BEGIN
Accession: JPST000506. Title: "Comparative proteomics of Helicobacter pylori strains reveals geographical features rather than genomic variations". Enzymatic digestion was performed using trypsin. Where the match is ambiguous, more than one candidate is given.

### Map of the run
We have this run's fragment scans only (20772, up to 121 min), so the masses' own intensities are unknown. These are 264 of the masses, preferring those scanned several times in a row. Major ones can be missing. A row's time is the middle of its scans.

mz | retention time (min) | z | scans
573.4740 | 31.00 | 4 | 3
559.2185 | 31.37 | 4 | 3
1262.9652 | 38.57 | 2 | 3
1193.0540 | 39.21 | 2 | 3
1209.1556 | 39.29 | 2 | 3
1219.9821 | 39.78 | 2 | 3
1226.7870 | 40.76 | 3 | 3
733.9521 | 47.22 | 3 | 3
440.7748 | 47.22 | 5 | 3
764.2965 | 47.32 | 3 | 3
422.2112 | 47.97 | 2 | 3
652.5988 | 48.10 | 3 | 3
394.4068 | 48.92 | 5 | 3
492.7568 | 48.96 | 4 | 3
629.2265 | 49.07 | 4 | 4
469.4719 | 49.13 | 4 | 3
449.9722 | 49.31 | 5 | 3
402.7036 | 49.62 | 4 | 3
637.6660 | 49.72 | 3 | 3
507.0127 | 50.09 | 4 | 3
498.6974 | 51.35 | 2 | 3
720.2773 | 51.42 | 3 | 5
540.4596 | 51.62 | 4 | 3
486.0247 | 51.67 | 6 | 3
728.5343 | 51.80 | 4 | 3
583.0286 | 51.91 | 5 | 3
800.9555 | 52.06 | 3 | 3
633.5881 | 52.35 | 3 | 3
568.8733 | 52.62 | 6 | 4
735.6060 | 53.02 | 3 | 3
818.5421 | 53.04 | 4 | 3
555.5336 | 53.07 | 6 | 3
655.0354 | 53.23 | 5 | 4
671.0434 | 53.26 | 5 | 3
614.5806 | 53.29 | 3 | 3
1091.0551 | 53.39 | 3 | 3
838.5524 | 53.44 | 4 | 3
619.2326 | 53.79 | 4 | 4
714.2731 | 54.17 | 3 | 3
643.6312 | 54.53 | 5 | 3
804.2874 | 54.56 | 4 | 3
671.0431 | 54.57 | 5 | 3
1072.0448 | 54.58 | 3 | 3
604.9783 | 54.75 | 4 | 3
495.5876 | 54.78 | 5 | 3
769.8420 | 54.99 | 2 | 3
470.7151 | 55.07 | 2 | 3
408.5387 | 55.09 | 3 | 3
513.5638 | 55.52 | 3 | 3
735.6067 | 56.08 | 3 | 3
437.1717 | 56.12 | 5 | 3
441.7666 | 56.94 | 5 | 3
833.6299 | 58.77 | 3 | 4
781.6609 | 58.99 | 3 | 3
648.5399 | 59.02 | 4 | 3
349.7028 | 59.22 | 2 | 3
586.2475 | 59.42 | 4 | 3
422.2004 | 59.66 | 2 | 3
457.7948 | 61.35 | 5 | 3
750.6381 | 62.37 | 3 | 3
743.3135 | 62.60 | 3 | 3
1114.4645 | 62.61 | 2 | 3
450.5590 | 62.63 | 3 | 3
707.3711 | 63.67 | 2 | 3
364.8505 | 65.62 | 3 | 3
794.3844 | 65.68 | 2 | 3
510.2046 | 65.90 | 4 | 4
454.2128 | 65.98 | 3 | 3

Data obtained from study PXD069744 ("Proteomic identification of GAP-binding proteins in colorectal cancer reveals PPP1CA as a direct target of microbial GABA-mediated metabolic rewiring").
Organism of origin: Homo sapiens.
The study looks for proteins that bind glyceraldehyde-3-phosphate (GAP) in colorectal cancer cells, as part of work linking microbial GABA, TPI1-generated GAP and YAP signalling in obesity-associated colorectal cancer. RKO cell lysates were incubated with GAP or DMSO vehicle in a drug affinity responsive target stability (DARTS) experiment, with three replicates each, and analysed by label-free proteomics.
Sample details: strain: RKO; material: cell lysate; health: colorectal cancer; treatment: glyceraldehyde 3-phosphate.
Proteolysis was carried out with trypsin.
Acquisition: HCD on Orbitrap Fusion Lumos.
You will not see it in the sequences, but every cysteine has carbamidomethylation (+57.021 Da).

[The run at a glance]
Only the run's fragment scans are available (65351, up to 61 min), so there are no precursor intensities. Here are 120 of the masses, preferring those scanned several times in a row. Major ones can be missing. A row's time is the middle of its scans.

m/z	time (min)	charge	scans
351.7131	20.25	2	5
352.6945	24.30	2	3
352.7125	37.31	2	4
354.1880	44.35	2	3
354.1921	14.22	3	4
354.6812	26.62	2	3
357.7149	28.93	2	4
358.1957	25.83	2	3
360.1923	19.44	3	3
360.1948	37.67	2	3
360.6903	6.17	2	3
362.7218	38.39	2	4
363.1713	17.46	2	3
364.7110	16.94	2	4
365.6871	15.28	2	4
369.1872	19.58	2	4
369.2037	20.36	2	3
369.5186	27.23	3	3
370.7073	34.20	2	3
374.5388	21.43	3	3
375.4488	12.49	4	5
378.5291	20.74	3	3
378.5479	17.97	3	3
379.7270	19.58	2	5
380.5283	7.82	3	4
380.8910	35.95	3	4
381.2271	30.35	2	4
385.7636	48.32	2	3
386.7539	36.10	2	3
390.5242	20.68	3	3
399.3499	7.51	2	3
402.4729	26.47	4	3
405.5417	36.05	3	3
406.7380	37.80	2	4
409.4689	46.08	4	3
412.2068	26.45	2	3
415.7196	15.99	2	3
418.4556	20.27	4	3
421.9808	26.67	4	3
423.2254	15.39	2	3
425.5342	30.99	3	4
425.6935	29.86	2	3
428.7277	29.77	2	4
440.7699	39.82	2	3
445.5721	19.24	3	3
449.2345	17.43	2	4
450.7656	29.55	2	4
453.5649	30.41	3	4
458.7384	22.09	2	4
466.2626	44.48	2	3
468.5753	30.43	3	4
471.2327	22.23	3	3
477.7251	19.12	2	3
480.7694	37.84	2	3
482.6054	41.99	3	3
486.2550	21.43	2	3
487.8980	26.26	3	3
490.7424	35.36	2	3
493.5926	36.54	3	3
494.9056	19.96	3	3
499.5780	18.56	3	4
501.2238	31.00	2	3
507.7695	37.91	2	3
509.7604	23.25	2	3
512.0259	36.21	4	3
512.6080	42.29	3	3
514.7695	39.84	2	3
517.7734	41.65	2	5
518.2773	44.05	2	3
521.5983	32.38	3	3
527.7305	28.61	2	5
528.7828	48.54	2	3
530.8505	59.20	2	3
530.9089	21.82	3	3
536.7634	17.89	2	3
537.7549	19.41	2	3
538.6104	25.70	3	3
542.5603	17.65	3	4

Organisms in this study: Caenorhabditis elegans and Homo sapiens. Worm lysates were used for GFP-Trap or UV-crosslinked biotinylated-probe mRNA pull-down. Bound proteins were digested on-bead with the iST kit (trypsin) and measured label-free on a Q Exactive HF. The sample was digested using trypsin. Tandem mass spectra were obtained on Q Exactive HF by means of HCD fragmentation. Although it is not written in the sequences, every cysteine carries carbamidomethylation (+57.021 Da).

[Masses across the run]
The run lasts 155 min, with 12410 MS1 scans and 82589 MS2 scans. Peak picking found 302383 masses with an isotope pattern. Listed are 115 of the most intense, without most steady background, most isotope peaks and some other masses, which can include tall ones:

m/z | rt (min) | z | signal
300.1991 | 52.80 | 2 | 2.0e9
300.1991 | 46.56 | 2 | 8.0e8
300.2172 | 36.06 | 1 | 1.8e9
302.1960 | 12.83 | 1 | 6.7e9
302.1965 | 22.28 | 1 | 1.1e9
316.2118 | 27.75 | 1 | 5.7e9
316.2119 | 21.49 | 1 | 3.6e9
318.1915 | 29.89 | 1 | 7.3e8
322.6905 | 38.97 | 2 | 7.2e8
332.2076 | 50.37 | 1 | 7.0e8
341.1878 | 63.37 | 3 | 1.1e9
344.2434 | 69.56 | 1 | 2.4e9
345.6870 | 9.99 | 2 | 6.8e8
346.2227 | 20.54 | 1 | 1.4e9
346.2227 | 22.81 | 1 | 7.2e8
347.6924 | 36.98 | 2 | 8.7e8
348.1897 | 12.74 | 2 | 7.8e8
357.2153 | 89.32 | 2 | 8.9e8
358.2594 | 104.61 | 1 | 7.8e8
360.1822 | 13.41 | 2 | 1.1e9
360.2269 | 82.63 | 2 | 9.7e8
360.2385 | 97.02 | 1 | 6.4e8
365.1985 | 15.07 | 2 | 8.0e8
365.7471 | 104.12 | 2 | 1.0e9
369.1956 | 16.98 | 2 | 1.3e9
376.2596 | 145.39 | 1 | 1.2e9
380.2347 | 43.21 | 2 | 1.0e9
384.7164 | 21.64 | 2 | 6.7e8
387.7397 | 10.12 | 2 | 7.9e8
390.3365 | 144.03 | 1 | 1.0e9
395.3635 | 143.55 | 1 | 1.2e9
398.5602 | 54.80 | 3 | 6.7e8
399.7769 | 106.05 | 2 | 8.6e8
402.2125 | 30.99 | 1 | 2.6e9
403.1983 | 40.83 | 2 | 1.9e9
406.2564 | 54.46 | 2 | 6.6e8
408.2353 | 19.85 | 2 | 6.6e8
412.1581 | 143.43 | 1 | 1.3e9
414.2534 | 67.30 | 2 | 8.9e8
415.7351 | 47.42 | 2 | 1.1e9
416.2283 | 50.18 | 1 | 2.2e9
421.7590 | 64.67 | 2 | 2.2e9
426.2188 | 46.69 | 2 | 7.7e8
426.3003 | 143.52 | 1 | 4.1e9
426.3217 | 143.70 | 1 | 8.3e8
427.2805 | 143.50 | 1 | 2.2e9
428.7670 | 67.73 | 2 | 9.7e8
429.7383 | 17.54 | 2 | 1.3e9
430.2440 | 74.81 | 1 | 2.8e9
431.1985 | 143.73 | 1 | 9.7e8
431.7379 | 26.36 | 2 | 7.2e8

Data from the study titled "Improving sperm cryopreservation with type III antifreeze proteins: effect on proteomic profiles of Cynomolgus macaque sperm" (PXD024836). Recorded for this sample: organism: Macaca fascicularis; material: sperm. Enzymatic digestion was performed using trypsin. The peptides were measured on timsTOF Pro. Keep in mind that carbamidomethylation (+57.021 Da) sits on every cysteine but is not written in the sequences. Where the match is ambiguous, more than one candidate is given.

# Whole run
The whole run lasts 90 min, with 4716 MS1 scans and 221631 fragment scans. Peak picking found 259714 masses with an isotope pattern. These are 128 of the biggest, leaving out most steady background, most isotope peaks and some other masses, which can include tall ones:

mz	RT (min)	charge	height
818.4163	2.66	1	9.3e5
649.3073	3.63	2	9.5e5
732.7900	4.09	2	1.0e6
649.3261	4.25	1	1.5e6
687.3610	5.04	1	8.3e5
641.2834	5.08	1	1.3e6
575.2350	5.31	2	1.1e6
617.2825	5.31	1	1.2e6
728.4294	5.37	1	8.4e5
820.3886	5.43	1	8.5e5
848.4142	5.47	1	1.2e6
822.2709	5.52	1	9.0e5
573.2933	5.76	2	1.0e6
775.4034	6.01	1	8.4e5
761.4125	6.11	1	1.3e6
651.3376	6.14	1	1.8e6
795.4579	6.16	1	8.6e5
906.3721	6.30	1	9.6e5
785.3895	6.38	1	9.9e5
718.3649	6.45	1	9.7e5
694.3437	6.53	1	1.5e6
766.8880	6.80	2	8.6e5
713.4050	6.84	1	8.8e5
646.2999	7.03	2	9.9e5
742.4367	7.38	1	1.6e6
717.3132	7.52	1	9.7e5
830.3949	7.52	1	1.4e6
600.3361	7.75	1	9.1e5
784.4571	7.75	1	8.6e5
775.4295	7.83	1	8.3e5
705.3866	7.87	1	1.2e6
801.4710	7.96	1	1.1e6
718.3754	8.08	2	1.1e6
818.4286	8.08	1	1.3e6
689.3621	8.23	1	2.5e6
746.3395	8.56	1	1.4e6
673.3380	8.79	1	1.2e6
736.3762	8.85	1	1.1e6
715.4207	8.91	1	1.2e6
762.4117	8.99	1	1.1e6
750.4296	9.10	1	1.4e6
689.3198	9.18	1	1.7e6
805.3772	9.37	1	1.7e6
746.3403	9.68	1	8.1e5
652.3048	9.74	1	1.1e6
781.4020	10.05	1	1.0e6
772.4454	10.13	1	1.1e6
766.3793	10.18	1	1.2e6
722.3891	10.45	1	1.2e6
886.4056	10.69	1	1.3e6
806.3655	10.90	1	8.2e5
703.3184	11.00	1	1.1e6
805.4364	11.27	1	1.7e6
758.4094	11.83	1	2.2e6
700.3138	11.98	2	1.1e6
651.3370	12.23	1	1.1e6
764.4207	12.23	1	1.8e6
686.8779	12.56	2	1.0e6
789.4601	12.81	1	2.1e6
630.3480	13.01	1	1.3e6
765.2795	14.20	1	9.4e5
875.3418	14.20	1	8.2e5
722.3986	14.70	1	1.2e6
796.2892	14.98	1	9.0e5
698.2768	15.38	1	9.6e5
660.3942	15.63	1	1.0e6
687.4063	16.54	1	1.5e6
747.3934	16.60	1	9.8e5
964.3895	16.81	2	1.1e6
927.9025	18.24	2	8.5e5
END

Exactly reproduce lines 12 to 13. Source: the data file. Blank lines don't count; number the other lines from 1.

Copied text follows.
733.9521 | 47.22 | 3 | 3
440.7748 | 47.22 | 5 | 3